I received a text from a Mozambican friend a couple of weeks ago, somebody I hadn’t really spoken to since I arrived in country. He speaks English well and he read my blog recently. He wrote me to tell me that he has been having a rough time and my post on growing up found him at the right time. “I needed to talk to someone about it all,” he said, “and instead, you (albeit indirectly) talked to me and it really, really, helped me.” As much as I go back and forth about the value of my Peace Corps experience – had I not come here, I would likely still have a healthy body and a beautiful girlfriend – maybe this statement validated all of it. Maybe his statement is what this whole Peace Corps experience – or any experience, really – is all about: learning how to relate with others. Suffering has estranged me from any concept of a good god, but it has brought me closer to every other human being by cultivating a sense of empathy. Awareness of this place, of the many levels of pain and hardship in Mozambique and Austral Africa, has distanced me from god, but it has given me a deeper understanding of humanity – both my own culture and the culture of Niassa. I refuse to forget this place, these people, and the lives that are happening here, regardless of wherever I may be. And perhaps there is my kernel: life isn’t about looking up to heaven; it’s about finding it in our relationships with others.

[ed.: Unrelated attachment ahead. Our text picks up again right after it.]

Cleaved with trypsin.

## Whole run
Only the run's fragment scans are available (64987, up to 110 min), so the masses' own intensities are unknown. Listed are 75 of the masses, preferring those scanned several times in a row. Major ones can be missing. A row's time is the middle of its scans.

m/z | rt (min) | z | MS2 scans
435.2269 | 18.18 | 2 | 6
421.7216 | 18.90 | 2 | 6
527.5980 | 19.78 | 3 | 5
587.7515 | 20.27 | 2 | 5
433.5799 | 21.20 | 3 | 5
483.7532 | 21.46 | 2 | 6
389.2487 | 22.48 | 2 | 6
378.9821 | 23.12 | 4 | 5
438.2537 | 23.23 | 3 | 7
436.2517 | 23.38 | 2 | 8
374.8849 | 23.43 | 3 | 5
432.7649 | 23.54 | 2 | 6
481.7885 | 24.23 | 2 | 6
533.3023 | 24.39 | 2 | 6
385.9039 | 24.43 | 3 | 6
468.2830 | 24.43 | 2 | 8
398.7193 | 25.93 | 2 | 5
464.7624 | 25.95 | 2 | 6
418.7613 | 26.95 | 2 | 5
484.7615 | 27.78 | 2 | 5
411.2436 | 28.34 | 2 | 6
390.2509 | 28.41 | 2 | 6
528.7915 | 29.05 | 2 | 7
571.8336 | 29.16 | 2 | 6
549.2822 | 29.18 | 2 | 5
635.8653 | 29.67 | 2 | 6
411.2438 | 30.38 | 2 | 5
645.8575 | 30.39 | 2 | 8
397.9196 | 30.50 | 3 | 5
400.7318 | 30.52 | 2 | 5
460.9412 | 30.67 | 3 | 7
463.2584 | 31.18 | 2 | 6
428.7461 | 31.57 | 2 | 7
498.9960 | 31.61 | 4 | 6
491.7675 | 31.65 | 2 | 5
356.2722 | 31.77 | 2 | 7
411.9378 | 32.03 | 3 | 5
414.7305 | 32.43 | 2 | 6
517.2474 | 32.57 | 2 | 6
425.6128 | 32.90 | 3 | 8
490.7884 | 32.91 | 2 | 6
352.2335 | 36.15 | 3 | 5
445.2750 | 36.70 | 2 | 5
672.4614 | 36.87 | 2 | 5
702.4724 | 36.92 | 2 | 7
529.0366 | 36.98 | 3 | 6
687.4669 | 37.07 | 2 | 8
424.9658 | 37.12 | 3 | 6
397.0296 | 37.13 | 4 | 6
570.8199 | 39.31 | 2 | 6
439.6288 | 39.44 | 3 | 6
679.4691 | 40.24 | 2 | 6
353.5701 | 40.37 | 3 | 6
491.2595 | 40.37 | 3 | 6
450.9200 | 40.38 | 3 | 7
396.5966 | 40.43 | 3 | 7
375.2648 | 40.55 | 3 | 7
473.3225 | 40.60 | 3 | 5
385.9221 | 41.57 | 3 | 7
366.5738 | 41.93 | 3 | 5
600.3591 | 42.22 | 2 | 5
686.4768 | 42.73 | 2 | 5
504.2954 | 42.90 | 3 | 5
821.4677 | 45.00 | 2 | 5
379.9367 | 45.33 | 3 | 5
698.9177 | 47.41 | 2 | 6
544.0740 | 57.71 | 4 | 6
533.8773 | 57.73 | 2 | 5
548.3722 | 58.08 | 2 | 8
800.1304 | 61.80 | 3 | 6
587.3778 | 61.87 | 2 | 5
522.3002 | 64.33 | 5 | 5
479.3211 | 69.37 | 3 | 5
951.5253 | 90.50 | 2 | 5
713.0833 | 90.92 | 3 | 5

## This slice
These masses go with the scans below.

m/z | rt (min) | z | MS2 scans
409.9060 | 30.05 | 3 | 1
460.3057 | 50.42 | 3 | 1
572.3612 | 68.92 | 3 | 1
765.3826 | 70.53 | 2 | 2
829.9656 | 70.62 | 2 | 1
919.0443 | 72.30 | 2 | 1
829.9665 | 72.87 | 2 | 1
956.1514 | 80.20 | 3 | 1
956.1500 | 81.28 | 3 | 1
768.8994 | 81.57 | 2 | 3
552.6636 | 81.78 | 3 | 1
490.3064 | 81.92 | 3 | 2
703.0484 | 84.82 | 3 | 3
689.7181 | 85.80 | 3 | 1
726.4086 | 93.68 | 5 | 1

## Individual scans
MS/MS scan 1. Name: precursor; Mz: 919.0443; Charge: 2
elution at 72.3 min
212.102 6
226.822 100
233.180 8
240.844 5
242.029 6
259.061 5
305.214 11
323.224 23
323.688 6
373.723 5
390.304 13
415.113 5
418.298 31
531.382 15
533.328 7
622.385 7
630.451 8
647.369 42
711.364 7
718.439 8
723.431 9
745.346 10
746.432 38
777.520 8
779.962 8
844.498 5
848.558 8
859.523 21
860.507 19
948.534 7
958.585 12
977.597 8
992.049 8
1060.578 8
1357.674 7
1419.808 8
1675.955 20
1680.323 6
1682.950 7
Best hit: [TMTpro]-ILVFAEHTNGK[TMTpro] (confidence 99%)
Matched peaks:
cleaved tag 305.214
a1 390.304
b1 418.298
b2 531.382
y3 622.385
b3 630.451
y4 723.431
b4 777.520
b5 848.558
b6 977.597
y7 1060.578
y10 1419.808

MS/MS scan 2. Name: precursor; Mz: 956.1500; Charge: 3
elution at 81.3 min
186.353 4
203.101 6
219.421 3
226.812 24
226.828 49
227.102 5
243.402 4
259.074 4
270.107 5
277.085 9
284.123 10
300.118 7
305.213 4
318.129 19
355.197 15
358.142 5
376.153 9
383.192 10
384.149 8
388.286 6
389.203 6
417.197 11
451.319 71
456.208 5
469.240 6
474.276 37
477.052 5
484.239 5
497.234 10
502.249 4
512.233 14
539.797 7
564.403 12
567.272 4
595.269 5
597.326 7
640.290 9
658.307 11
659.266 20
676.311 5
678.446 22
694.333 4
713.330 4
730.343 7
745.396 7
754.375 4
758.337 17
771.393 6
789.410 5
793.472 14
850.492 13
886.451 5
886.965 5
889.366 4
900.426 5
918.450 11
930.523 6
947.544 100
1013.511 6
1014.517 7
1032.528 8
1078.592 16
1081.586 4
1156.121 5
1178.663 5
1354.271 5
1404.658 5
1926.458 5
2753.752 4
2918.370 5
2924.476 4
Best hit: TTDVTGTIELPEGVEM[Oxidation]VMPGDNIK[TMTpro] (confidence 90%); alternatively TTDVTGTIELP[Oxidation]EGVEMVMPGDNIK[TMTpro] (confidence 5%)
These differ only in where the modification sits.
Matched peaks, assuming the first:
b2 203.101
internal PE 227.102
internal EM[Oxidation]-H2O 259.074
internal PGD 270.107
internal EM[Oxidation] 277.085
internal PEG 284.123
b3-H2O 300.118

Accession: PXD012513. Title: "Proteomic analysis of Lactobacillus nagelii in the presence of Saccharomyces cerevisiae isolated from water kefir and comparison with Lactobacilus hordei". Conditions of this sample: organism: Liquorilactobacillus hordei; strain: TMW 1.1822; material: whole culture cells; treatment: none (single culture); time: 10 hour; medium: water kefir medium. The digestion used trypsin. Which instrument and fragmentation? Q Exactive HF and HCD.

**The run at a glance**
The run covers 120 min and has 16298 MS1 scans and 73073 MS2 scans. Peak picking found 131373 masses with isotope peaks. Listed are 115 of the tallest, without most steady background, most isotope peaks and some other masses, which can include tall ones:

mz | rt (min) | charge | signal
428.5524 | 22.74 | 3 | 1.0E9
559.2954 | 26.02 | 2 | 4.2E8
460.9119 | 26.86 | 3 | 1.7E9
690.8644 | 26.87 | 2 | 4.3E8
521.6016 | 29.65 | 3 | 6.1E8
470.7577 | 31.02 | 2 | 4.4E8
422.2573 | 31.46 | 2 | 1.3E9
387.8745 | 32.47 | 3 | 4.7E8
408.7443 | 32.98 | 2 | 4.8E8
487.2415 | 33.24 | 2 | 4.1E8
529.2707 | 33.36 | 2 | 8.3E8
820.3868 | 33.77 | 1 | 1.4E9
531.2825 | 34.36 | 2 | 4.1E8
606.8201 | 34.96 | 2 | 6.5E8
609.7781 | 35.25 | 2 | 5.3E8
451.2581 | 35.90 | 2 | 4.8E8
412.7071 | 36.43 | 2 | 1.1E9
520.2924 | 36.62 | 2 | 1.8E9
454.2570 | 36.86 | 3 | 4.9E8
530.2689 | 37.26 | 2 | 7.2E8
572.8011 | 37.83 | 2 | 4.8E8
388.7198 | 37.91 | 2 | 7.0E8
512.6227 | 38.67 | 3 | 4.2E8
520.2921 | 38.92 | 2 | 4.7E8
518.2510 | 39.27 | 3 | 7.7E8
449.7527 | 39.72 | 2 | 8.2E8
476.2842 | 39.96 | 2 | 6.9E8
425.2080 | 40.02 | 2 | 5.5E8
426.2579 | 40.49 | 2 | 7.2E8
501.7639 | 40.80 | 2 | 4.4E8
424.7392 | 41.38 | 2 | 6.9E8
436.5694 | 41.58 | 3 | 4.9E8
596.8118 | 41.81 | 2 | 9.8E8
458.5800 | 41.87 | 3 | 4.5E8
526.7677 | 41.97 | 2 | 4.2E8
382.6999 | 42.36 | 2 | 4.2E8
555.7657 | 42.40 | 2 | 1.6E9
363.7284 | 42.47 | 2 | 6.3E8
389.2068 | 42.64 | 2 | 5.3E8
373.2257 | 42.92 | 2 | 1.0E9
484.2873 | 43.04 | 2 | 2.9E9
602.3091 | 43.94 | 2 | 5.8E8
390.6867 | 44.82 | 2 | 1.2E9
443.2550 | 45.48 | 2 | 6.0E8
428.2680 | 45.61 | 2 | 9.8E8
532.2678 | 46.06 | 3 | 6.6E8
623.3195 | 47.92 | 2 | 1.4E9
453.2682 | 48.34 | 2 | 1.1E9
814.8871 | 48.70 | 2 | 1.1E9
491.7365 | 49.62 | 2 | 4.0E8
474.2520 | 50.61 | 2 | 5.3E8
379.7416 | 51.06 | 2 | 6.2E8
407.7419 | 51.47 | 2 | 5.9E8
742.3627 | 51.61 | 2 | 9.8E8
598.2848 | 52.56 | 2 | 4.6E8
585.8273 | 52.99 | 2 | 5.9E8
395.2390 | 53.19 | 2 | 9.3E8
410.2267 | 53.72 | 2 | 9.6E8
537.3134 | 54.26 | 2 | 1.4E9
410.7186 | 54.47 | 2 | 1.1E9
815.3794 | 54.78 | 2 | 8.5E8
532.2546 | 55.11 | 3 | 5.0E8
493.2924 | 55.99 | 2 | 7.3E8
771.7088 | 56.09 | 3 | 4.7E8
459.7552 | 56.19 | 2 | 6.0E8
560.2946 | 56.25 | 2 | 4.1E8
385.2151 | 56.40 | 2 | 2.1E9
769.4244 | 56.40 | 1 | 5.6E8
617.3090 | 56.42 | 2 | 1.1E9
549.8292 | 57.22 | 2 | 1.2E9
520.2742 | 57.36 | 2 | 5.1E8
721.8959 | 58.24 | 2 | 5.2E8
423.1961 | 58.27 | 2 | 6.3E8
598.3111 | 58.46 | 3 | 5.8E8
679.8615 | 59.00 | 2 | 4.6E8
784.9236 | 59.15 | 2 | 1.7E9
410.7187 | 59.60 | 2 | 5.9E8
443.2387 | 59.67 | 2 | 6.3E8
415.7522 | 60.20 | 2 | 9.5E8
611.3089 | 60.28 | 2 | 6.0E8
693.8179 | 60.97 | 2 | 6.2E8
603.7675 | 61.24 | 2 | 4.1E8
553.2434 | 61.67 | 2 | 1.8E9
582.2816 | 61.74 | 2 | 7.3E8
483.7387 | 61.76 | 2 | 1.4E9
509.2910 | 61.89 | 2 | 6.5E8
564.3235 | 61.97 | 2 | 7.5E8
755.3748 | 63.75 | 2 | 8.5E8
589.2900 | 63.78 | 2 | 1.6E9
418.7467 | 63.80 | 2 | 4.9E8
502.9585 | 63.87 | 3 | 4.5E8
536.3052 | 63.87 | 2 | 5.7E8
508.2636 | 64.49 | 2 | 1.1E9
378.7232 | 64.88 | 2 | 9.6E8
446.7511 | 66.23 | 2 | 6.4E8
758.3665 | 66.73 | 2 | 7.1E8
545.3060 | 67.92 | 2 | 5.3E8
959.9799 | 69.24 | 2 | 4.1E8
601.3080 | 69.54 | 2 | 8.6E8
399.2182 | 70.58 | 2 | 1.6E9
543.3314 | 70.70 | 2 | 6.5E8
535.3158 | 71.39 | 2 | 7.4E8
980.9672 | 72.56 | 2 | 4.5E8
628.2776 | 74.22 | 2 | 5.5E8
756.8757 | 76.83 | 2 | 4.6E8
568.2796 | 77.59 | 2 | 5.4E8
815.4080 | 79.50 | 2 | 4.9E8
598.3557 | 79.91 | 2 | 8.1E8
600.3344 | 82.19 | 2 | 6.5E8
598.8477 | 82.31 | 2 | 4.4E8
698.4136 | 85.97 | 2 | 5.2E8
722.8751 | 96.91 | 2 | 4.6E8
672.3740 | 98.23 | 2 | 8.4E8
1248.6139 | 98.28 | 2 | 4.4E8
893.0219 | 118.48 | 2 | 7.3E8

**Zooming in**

I returned to Metangula three days ago for a farewell party with the other Peace Corps volunteers in Niassa province. The villa rests at the base of a long mountain hugging the lakeshore. A small strip of shoreline provides enough space for a road to skirt the slope of the mountain and reach the peninsula of Chuanga beach – the site of the festival and also the lodge where we spent this past weekend. We followed the pulsing rhythm of music to a dive bar in the beach sand with a couple of drunken men and maybe two or three girls. One of the girls wore a one-piece bathing suit that split like a V from her breasts down to just below her belly button. She wore a see-through sarong over the suit. Her name was Esperança and she liked me. She, too, has thick thighs, but hers are attached to hips that can replicate the beat of a song like the rising and falling bars of light on a stereo display. Oftentimes when I dance with Mozambican women, I can’t quite find the right rhythm to match their movements. I used to swear that they could hear tones and tempos that most white people simply cannot. But on Saturday night, for some reason or rhyme, I found the right beat. With our legs interlocked, we danced and it truly felt like falling in love. In Portuguese, the name Esperança means hope. Our encounter was brief – her friend pulled her away abruptly to catch a ride back to the villa – and I know nothing about her. I will likely never see her again. And yet, despite our fleeting interaction, I will never forget how our bodies came together, two frayed fabrics swaying like a single banner in the wind.